While earlier it was mentioned that a significant minority of Canadians are opposed to multiculturalism polls show that more Canadians agree that multiculturalism helps rather than hinders integration. Yet only one-half of Canadians believe that multicultural policy helps people from various backgrounds and religions to fully integrate into Canadian society (Jedwab, 2005, 96). So it makes sense for governments at all levels (municipal, provincial and federal) to promote a vision of multiculturalism in Canada that is integrative and promotes interactive multiculturalism. This approach also means recognizing that diversity and difference does not mean fragmentation and lack of social cohesion. To move to an interactive multicultural vision there needs to be a civic component and this is where the importance of multicultural common and public spaces should not underestimated. Dib et al (2008, 162) define these common spaces as locations in time and space where multicultural, multi-racial, and multi-religious populations can meet and interact. These spaces are precisely where a lot of interaction among individuals and cultural groups can and will occur and lead to greater social cohesion in Canadian society. These spaces range a full gambit of Canadian life from very formal political institutions to informal voluntary organizations in the arts, culture, recreation, and sport. Interactive multiculturalism should not only be promoted but perhaps even mandated and, moreover, public funding should be used to facilitate it. For years now Canadian public-policy works have included catch-words and phrases like ¡°two-way street¡±, ¡°inclusive citizenship¡± and ¡°identity¡± (Metropolis 2007, Kunz 2007) so it is now really a question of whether we have the political will to ensure an interactive multiculturalism. (The end)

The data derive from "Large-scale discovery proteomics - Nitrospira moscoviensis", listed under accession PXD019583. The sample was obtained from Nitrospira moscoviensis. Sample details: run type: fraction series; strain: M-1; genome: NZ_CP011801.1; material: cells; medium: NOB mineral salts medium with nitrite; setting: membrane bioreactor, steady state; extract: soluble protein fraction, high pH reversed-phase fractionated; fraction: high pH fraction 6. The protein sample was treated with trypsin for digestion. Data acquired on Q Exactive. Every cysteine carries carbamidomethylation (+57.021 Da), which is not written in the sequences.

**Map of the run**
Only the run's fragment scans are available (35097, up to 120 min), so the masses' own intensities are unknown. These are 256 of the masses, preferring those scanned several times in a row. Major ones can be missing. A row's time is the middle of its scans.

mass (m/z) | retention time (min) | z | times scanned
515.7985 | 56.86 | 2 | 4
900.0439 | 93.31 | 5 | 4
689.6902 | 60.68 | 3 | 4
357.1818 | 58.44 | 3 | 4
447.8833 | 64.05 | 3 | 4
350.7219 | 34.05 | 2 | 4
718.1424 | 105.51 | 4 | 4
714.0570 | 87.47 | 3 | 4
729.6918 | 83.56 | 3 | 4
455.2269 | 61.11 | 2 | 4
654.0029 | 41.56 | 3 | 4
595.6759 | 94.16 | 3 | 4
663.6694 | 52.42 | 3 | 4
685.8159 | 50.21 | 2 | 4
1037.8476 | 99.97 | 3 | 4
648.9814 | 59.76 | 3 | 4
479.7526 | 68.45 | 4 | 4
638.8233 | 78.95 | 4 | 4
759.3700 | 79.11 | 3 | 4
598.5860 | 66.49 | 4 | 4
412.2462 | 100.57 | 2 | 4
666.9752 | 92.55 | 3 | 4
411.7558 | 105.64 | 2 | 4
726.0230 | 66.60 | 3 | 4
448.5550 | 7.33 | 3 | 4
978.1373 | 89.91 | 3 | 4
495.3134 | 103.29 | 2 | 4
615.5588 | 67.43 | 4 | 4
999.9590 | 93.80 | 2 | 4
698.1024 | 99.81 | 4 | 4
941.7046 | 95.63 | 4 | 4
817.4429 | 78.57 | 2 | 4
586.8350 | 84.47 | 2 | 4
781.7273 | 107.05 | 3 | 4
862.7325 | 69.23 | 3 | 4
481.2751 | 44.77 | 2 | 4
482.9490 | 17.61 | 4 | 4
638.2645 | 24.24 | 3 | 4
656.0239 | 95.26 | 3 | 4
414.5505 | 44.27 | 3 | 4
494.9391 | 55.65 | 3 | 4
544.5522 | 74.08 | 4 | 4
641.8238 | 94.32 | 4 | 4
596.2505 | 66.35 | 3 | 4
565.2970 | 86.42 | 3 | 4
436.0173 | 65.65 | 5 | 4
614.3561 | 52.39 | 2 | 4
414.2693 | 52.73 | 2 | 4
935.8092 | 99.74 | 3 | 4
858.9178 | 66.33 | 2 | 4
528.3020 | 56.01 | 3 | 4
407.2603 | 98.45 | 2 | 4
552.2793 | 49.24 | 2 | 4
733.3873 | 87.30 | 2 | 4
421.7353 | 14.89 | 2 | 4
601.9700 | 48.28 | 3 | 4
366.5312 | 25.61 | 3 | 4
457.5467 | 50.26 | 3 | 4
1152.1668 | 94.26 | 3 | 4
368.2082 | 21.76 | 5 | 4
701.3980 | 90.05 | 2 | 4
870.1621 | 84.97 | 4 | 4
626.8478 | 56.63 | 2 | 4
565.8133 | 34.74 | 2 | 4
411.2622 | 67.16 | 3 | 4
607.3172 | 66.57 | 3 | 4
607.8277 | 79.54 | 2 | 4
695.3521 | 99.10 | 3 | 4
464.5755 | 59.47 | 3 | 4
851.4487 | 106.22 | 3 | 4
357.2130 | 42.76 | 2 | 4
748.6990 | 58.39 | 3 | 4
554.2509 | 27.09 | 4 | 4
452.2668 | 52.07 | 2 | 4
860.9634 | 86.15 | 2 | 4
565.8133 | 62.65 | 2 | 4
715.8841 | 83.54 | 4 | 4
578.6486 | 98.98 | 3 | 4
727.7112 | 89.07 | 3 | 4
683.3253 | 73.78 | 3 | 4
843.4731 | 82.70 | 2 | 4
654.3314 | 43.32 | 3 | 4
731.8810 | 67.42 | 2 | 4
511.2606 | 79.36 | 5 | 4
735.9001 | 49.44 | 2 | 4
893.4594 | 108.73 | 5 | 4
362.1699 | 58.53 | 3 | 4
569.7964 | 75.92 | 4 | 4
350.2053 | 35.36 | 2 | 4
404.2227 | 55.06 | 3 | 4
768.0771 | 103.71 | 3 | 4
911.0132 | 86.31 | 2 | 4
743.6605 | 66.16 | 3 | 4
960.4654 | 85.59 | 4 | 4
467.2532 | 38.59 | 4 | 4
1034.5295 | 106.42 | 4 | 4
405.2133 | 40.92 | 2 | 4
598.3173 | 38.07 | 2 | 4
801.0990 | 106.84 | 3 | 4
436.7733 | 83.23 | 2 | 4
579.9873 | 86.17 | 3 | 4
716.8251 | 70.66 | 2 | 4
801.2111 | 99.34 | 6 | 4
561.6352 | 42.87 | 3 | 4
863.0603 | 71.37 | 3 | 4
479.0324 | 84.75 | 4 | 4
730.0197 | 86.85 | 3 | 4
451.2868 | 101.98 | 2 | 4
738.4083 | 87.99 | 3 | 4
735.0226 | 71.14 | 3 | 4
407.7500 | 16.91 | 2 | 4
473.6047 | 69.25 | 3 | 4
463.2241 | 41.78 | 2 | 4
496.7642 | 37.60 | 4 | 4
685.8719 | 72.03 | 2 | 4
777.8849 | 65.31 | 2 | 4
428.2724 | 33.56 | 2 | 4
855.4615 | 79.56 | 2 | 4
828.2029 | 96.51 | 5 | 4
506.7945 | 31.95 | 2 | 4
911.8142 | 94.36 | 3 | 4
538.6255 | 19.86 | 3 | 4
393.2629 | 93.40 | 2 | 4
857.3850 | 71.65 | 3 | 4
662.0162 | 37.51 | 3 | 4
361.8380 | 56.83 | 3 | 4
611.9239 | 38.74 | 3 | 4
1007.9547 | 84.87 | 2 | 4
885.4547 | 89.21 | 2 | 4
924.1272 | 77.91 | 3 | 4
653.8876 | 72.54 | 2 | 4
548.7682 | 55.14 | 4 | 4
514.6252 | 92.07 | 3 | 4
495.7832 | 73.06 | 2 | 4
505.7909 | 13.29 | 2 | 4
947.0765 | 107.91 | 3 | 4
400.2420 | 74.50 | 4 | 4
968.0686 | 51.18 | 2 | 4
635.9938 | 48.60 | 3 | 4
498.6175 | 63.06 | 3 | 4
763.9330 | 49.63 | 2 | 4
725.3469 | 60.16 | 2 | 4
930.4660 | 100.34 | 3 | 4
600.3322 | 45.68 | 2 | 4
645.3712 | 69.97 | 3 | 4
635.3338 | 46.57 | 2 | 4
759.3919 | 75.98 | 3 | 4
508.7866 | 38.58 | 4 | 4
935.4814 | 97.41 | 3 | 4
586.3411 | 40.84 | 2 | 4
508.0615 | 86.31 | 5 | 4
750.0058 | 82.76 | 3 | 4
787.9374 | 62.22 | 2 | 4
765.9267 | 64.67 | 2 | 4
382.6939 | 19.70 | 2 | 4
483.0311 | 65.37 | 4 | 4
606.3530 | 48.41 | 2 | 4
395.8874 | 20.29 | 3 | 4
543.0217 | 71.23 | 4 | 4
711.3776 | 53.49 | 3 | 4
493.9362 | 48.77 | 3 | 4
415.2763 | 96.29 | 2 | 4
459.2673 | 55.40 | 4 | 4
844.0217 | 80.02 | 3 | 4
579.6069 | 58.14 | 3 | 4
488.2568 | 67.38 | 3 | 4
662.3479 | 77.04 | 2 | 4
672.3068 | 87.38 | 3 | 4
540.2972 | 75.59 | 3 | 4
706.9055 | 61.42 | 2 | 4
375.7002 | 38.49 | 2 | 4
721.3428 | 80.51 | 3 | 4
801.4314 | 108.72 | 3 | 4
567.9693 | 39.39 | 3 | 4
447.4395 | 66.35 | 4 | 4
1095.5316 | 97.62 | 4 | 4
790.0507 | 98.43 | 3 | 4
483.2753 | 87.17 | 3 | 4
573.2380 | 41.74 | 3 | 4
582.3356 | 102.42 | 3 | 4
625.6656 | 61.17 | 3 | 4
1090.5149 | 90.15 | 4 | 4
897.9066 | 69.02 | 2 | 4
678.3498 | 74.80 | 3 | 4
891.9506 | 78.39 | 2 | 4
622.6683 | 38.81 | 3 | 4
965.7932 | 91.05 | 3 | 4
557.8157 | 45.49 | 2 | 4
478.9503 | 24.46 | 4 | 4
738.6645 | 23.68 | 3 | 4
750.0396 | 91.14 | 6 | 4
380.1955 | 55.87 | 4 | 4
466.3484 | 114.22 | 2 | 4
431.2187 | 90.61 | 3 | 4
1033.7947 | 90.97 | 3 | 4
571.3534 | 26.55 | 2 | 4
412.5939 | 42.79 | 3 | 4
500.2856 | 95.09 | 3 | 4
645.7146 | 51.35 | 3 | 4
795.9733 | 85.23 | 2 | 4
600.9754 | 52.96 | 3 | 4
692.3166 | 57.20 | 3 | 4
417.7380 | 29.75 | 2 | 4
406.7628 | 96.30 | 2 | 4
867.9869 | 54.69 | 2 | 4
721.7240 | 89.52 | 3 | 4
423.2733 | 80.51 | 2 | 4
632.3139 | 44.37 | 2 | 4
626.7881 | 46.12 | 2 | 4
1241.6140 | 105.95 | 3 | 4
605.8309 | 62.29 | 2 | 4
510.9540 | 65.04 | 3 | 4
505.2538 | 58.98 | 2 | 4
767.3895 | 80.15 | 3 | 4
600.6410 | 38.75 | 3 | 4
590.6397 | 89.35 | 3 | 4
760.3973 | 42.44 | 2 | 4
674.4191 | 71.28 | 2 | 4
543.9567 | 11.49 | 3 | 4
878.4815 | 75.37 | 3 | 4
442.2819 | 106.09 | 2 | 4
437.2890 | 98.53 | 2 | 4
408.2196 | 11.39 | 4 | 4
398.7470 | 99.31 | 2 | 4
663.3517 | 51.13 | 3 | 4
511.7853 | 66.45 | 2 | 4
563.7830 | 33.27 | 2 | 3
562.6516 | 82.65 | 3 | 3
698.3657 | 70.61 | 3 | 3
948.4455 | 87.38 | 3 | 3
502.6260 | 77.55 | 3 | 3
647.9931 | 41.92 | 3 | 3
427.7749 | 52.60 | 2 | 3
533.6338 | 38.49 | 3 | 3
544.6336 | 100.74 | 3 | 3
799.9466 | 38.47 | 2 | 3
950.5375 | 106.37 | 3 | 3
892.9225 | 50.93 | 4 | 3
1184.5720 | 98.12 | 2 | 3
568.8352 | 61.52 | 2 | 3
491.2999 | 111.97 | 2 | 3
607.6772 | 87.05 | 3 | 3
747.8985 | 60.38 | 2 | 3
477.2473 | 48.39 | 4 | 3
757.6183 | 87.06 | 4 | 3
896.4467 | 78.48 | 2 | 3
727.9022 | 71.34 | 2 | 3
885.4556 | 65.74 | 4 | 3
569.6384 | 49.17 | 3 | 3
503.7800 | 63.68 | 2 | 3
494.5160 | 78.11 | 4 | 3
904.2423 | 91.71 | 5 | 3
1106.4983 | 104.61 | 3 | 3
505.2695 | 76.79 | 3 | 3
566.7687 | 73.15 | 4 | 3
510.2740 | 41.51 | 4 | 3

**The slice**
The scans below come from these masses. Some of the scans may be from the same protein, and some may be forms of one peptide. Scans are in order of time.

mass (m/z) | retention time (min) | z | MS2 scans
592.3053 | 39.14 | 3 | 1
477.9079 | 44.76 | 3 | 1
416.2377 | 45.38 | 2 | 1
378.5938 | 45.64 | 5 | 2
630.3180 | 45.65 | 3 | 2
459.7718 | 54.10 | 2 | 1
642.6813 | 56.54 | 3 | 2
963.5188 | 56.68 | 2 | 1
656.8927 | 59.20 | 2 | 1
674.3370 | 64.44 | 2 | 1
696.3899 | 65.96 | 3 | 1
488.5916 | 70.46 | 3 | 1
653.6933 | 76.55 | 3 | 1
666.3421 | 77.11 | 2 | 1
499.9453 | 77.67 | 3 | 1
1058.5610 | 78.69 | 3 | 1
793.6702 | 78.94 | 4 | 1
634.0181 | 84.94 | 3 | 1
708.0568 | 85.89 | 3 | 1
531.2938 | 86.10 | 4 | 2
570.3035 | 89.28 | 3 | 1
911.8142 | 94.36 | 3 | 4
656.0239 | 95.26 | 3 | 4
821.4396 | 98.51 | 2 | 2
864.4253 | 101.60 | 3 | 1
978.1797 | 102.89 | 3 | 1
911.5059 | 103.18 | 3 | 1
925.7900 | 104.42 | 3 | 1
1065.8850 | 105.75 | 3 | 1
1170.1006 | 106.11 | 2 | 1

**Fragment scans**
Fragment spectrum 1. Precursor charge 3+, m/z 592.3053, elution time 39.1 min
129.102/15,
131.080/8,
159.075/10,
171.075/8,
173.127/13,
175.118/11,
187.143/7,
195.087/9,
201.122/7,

Previous Page 2 of 2 Home